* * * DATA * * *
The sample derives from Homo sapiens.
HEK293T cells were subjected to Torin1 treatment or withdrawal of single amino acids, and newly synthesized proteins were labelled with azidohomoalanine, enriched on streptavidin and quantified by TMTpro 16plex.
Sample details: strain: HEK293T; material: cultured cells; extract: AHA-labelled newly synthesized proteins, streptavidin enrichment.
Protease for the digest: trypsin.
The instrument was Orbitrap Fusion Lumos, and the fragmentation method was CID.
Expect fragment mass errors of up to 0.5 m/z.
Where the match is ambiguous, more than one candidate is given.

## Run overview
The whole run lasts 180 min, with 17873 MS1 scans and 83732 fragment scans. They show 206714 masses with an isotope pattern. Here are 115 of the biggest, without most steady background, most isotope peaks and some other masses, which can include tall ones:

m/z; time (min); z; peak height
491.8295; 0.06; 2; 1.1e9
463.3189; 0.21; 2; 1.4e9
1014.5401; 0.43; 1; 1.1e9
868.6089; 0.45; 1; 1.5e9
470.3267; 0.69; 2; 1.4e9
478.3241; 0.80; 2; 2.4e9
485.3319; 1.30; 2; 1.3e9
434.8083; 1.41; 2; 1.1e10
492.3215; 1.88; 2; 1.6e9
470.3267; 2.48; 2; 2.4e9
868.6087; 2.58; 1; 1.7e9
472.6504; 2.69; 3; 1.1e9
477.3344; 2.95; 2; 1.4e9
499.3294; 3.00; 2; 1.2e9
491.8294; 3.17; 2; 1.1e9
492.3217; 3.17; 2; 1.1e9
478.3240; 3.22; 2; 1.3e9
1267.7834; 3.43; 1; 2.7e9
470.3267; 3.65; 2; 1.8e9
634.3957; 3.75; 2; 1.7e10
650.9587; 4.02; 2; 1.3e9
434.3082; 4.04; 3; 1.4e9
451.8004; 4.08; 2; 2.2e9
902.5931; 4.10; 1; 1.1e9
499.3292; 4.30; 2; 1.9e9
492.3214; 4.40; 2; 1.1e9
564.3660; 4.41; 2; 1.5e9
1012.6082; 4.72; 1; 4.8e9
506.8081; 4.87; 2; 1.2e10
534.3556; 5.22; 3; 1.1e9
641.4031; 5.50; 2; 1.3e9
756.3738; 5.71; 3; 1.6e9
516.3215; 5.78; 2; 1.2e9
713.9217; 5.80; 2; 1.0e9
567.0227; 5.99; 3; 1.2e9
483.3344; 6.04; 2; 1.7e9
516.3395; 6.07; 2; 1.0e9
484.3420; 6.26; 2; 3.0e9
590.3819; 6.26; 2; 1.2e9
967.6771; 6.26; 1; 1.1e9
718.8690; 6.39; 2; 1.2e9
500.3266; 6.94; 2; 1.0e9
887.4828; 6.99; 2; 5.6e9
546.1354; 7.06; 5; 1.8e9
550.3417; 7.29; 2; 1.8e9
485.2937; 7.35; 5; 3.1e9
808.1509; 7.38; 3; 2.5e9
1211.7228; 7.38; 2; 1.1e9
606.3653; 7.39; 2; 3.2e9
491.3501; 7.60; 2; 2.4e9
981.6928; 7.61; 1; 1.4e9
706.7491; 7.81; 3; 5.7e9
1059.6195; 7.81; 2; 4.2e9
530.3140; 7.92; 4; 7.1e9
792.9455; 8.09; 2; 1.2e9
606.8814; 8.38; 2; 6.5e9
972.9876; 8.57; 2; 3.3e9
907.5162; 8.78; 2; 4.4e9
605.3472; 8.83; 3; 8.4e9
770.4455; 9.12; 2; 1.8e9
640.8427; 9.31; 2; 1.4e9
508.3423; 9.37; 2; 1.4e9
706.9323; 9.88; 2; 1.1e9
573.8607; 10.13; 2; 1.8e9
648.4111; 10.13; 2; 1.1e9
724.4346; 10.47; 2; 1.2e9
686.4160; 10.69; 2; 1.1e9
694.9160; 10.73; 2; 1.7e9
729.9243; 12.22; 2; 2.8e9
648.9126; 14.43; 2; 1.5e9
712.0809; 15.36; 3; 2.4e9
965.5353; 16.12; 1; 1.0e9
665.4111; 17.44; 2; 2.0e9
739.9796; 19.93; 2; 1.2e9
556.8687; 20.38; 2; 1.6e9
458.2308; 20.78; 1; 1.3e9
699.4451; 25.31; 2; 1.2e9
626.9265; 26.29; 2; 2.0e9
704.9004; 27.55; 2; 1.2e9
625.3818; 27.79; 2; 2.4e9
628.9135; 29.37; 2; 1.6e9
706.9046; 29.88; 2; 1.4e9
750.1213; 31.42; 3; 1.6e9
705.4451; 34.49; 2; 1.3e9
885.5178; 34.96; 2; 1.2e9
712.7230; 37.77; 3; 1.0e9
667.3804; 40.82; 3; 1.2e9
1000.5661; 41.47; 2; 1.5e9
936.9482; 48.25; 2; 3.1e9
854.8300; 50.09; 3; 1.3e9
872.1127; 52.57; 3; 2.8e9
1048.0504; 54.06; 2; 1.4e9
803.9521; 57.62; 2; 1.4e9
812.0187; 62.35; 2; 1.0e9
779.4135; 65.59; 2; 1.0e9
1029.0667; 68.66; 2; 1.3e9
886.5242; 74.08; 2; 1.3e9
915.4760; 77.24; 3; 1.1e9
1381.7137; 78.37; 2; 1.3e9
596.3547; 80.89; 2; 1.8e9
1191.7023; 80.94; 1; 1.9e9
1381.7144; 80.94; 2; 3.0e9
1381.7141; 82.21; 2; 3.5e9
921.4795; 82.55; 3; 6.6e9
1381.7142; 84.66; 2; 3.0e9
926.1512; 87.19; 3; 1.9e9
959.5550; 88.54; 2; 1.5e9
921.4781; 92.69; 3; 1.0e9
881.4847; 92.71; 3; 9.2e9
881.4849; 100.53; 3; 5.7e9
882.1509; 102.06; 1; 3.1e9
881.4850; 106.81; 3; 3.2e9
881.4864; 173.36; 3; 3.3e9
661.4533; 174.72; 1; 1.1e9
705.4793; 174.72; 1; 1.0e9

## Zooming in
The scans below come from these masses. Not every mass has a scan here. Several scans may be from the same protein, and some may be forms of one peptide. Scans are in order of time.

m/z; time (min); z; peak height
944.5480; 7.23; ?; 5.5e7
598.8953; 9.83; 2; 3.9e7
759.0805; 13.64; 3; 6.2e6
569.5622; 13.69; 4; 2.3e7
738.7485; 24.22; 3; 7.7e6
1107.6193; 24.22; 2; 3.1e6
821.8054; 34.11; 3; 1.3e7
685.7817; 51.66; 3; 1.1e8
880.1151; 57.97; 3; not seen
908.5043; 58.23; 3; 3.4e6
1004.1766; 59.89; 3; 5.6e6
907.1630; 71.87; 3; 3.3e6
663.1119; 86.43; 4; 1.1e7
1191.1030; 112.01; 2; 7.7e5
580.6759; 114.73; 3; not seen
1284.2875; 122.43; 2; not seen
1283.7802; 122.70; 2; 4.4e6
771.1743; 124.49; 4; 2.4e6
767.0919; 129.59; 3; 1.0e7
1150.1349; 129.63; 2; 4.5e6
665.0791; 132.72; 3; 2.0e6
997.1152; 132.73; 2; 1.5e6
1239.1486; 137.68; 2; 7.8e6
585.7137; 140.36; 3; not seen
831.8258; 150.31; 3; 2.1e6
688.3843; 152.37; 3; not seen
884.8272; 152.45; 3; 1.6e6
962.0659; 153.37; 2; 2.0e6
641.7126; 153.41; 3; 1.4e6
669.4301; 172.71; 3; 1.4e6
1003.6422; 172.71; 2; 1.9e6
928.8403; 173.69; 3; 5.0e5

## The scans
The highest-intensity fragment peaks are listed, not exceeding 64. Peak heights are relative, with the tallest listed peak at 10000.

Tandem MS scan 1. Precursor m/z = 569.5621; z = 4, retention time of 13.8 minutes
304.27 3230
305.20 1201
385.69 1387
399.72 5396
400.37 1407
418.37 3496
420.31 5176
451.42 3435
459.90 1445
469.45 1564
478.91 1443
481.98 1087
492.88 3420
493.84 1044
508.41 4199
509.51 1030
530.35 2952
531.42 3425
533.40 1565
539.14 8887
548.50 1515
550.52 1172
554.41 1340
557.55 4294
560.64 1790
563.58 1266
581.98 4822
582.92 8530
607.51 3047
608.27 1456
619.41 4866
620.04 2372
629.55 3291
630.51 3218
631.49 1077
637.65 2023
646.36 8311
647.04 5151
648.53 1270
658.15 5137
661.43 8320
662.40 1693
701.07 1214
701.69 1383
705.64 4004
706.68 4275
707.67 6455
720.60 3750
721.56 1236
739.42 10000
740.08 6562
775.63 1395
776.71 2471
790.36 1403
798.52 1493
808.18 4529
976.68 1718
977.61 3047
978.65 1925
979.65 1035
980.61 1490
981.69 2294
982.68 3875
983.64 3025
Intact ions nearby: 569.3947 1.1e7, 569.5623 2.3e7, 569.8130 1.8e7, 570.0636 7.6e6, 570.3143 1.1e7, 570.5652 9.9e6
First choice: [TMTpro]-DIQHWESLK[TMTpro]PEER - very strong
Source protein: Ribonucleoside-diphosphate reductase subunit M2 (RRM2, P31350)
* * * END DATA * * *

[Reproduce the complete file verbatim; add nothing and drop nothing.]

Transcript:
The sample derives from Homo sapiens.
HEK293T cells were subjected to Torin1 treatment or withdrawal of single amino acids, and newly synthesized proteins were labelled with azidohomoalanine, enriched on streptavidin and quantified by TMTpro 16plex.
Sample details: strain: HEK293T; material: cultured cells; extract: AHA-labelled newly synthesized proteins, streptavidin enrichment.
Protease for the digest: trypsin.
The instrument was Orbitrap Fusion Lumos, and the fragmentation method was CID.
Expect fragment mass errors of up to 0.5 m/z.
Where the match is ambiguous, more than one candidate is given.

## Run overview
The whole run lasts 180 min, with 17873 MS1 scans and 83732 fragment scans. They show 206714 masses with an isotope pattern. Here are 115 of the biggest, without most steady background, most isotope peaks and some other masses, which can include tall ones:

m/z; time (min); z; peak height
491.8295; 0.06; 2; 1.1e9
463.3189; 0.21; 2; 1.4e9
1014.5401; 0.43; 1; 1.1e9
868.6089; 0.45; 1; 1.5e9
470.3267; 0.69; 2; 1.4e9
478.3241; 0.80; 2; 2.4e9
485.3319; 1.30; 2; 1.3e9
434.8083; 1.41; 2; 1.1e10
492.3215; 1.88; 2; 1.6e9
470.3267; 2.48; 2; 2.4e9
868.6087; 2.58; 1; 1.7e9
472.6504; 2.69; 3; 1.1e9
477.3344; 2.95; 2; 1.4e9
499.3294; 3.00; 2; 1.2e9
491.8294; 3.17; 2; 1.1e9
492.3217; 3.17; 2; 1.1e9
478.3240; 3.22; 2; 1.3e9
1267.7834; 3.43; 1; 2.7e9
470.3267; 3.65; 2; 1.8e9
634.3957; 3.75; 2; 1.7e10
650.9587; 4.02; 2; 1.3e9
434.3082; 4.04; 3; 1.4e9
451.8004; 4.08; 2; 2.2e9
902.5931; 4.10; 1; 1.1e9
499.3292; 4.30; 2; 1.9e9
492.3214; 4.40; 2; 1.1e9
564.3660; 4.41; 2; 1.5e9
1012.6082; 4.72; 1; 4.8e9
506.8081; 4.87; 2; 1.2e10
534.3556; 5.22; 3; 1.1e9
641.4031; 5.50; 2; 1.3e9
756.3738; 5.71; 3; 1.6e9
516.3215; 5.78; 2; 1.2e9
713.9217; 5.80; 2; 1.0e9
567.0227; 5.99; 3; 1.2e9
483.3344; 6.04; 2; 1.7e9
516.3395; 6.07; 2; 1.0e9
484.3420; 6.26; 2; 3.0e9
590.3819; 6.26; 2; 1.2e9
967.6771; 6.26; 1; 1.1e9
718.8690; 6.39; 2; 1.2e9
500.3266; 6.94; 2; 1.0e9
887.4828; 6.99; 2; 5.6e9
546.1354; 7.06; 5; 1.8e9
550.3417; 7.29; 2; 1.8e9
485.2937; 7.35; 5; 3.1e9
808.1509; 7.38; 3; 2.5e9
1211.7228; 7.38; 2; 1.1e9
606.3653; 7.39; 2; 3.2e9
491.3501; 7.60; 2; 2.4e9
981.6928; 7.61; 1; 1.4e9
706.7491; 7.81; 3; 5.7e9
1059.6195; 7.81; 2; 4.2e9
530.3140; 7.92; 4; 7.1e9
792.9455; 8.09; 2; 1.2e9
606.8814; 8.38; 2; 6.5e9
972.9876; 8.57; 2; 3.3e9
907.5162; 8.78; 2; 4.4e9
605.3472; 8.83; 3; 8.4e9
770.4455; 9.12; 2; 1.8e9
640.8427; 9.31; 2; 1.4e9
508.3423; 9.37; 2; 1.4e9
706.9323; 9.88; 2; 1.1e9
573.8607; 10.13; 2; 1.8e9
648.4111; 10.13; 2; 1.1e9
724.4346; 10.47; 2; 1.2e9
686.4160; 10.69; 2; 1.1e9
694.9160; 10.73; 2; 1.7e9
729.9243; 12.22; 2; 2.8e9
648.9126; 14.43; 2; 1.5e9
712.0809; 15.36; 3; 2.4e9
965.5353; 16.12; 1; 1.0e9
665.4111; 17.44; 2; 2.0e9
739.9796; 19.93; 2; 1.2e9
556.8687; 20.38; 2; 1.6e9
458.2308; 20.78; 1; 1.3e9
699.4451; 25.31; 2; 1.2e9
626.9265; 26.29; 2; 2.0e9
704.9004; 27.55; 2; 1.2e9
625.3818; 27.79; 2; 2.4e9
628.9135; 29.37; 2; 1.6e9
706.9046; 29.88; 2; 1.4e9
750.1213; 31.42; 3; 1.6e9
705.4451; 34.49; 2; 1.3e9
885.5178; 34.96; 2; 1.2e9
712.7230; 37.77; 3; 1.0e9
667.3804; 40.82; 3; 1.2e9
1000.5661; 41.47; 2; 1.5e9
936.9482; 48.25; 2; 3.1e9
854.8300; 50.09; 3; 1.3e9
872.1127; 52.57; 3; 2.8e9
1048.0504; 54.06; 2; 1.4e9
803.9521; 57.62; 2; 1.4e9
812.0187; 62.35; 2; 1.0e9
779.4135; 65.59; 2; 1.0e9
1029.0667; 68.66; 2; 1.3e9
886.5242; 74.08; 2; 1.3e9
915.4760; 77.24; 3; 1.1e9
1381.7137; 78.37; 2; 1.3e9
596.3547; 80.89; 2; 1.8e9
1191.7023; 80.94; 1; 1.9e9
1381.7144; 80.94; 2; 3.0e9
1381.7141; 82.21; 2; 3.5e9
921.4795; 82.55; 3; 6.6e9
1381.7142; 84.66; 2; 3.0e9
926.1512; 87.19; 3; 1.9e9
959.5550; 88.54; 2; 1.5e9
921.4781; 92.69; 3; 1.0e9
881.4847; 92.71; 3; 9.2e9
881.4849; 100.53; 3; 5.7e9
882.1509; 102.06; 1; 3.1e9
881.4850; 106.81; 3; 3.2e9
881.4864; 173.36; 3; 3.3e9
661.4533; 174.72; 1; 1.1e9
705.4793; 174.72; 1; 1.0e9

## Zooming in
The scans below come from these masses. Not every mass has a scan here. Several scans may be from the same protein, and some may be forms of one peptide. Scans are in order of time.

m/z; time (min); z; peak height
944.5480; 7.23; ?; 5.5e7
598.8953; 9.83; 2; 3.9e7
759.0805; 13.64; 3; 6.2e6
569.5622; 13.69; 4; 2.3e7
738.7485; 24.22; 3; 7.7e6
1107.6193; 24.22; 2; 3.1e6
821.8054; 34.11; 3; 1.3e7
685.7817; 51.66; 3; 1.1e8
880.1151; 57.97; 3; not seen
908.5043; 58.23; 3; 3.4e6
1004.1766; 59.89; 3; 5.6e6
907.1630; 71.87; 3; 3.3e6
663.1119; 86.43; 4; 1.1e7
1191.1030; 112.01; 2; 7.7e5
580.6759; 114.73; 3; not seen
1284.2875; 122.43; 2; not seen
1283.7802; 122.70; 2; 4.4e6
771.1743; 124.49; 4; 2.4e6
767.0919; 129.59; 3; 1.0e7
1150.1349; 129.63; 2; 4.5e6
665.0791; 132.72; 3; 2.0e6
997.1152; 132.73; 2; 1.5e6
1239.1486; 137.68; 2; 7.8e6
585.7137; 140.36; 3; not seen
831.8258; 150.31; 3; 2.1e6
688.3843; 152.37; 3; not seen
884.8272; 152.45; 3; 1.6e6
962.0659; 153.37; 2; 2.0e6
641.7126; 153.41; 3; 1.4e6
669.4301; 172.71; 3; 1.4e6
1003.6422; 172.71; 2; 1.9e6
928.8403; 173.69; 3; 5.0e5

## The scans
The highest-intensity fragment peaks are listed, not exceeding 64. Peak heights are relative, with the tallest listed peak at 10000.

Tandem MS scan 1. Precursor m/z = 569.5621; z = 4, retention time of 13.8 minutes
304.27 3230
305.20 1201
385.69 1387
399.72 5396
400.37 1407
418.37 3496
420.31 5176
451.42 3435
459.90 1445
469.45 1564
478.91 1443
481.98 1087
492.88 3420
493.84 1044
508.41 4199
509.51 1030
530.35 2952
531.42 3425
533.40 1565
539.14 8887
548.50 1515
550.52 1172
554.41 1340
557.55 4294
560.64 1790
563.58 1266
581.98 4822
582.92 8530
607.51 3047
608.27 1456
619.41 4866
620.04 2372
629.55 3291
630.51 3218
631.49 1077
637.65 2023
646.36 8311
647.04 5151
648.53 1270
658.15 5137
661.43 8320
662.40 1693
701.07 1214
701.69 1383
705.64 4004
706.68 4275
707.67 6455
720.60 3750
721.56 1236
739.42 10000
740.08 6562
775.63 1395
776.71 2471
790.36 1403
798.52 1493
808.18 4529
976.68 1718
977.61 3047
978.65 1925
979.65 1035
980.61 1490
981.69 2294
982.68 3875
983.64 3025
Intact ions nearby: 569.3947 1.1e7, 569.5623 2.3e7, 569.8130 1.8e7, 570.0636 7.6e6, 570.3143 1.1e7, 570.5652 9.9e6
First choice: [TMTpro]-DIQHWESLK[TMTpro]PEER - very strong
Source protein: Ribonucleoside-diphosphate reductase subunit M2 (RRM2, P31350)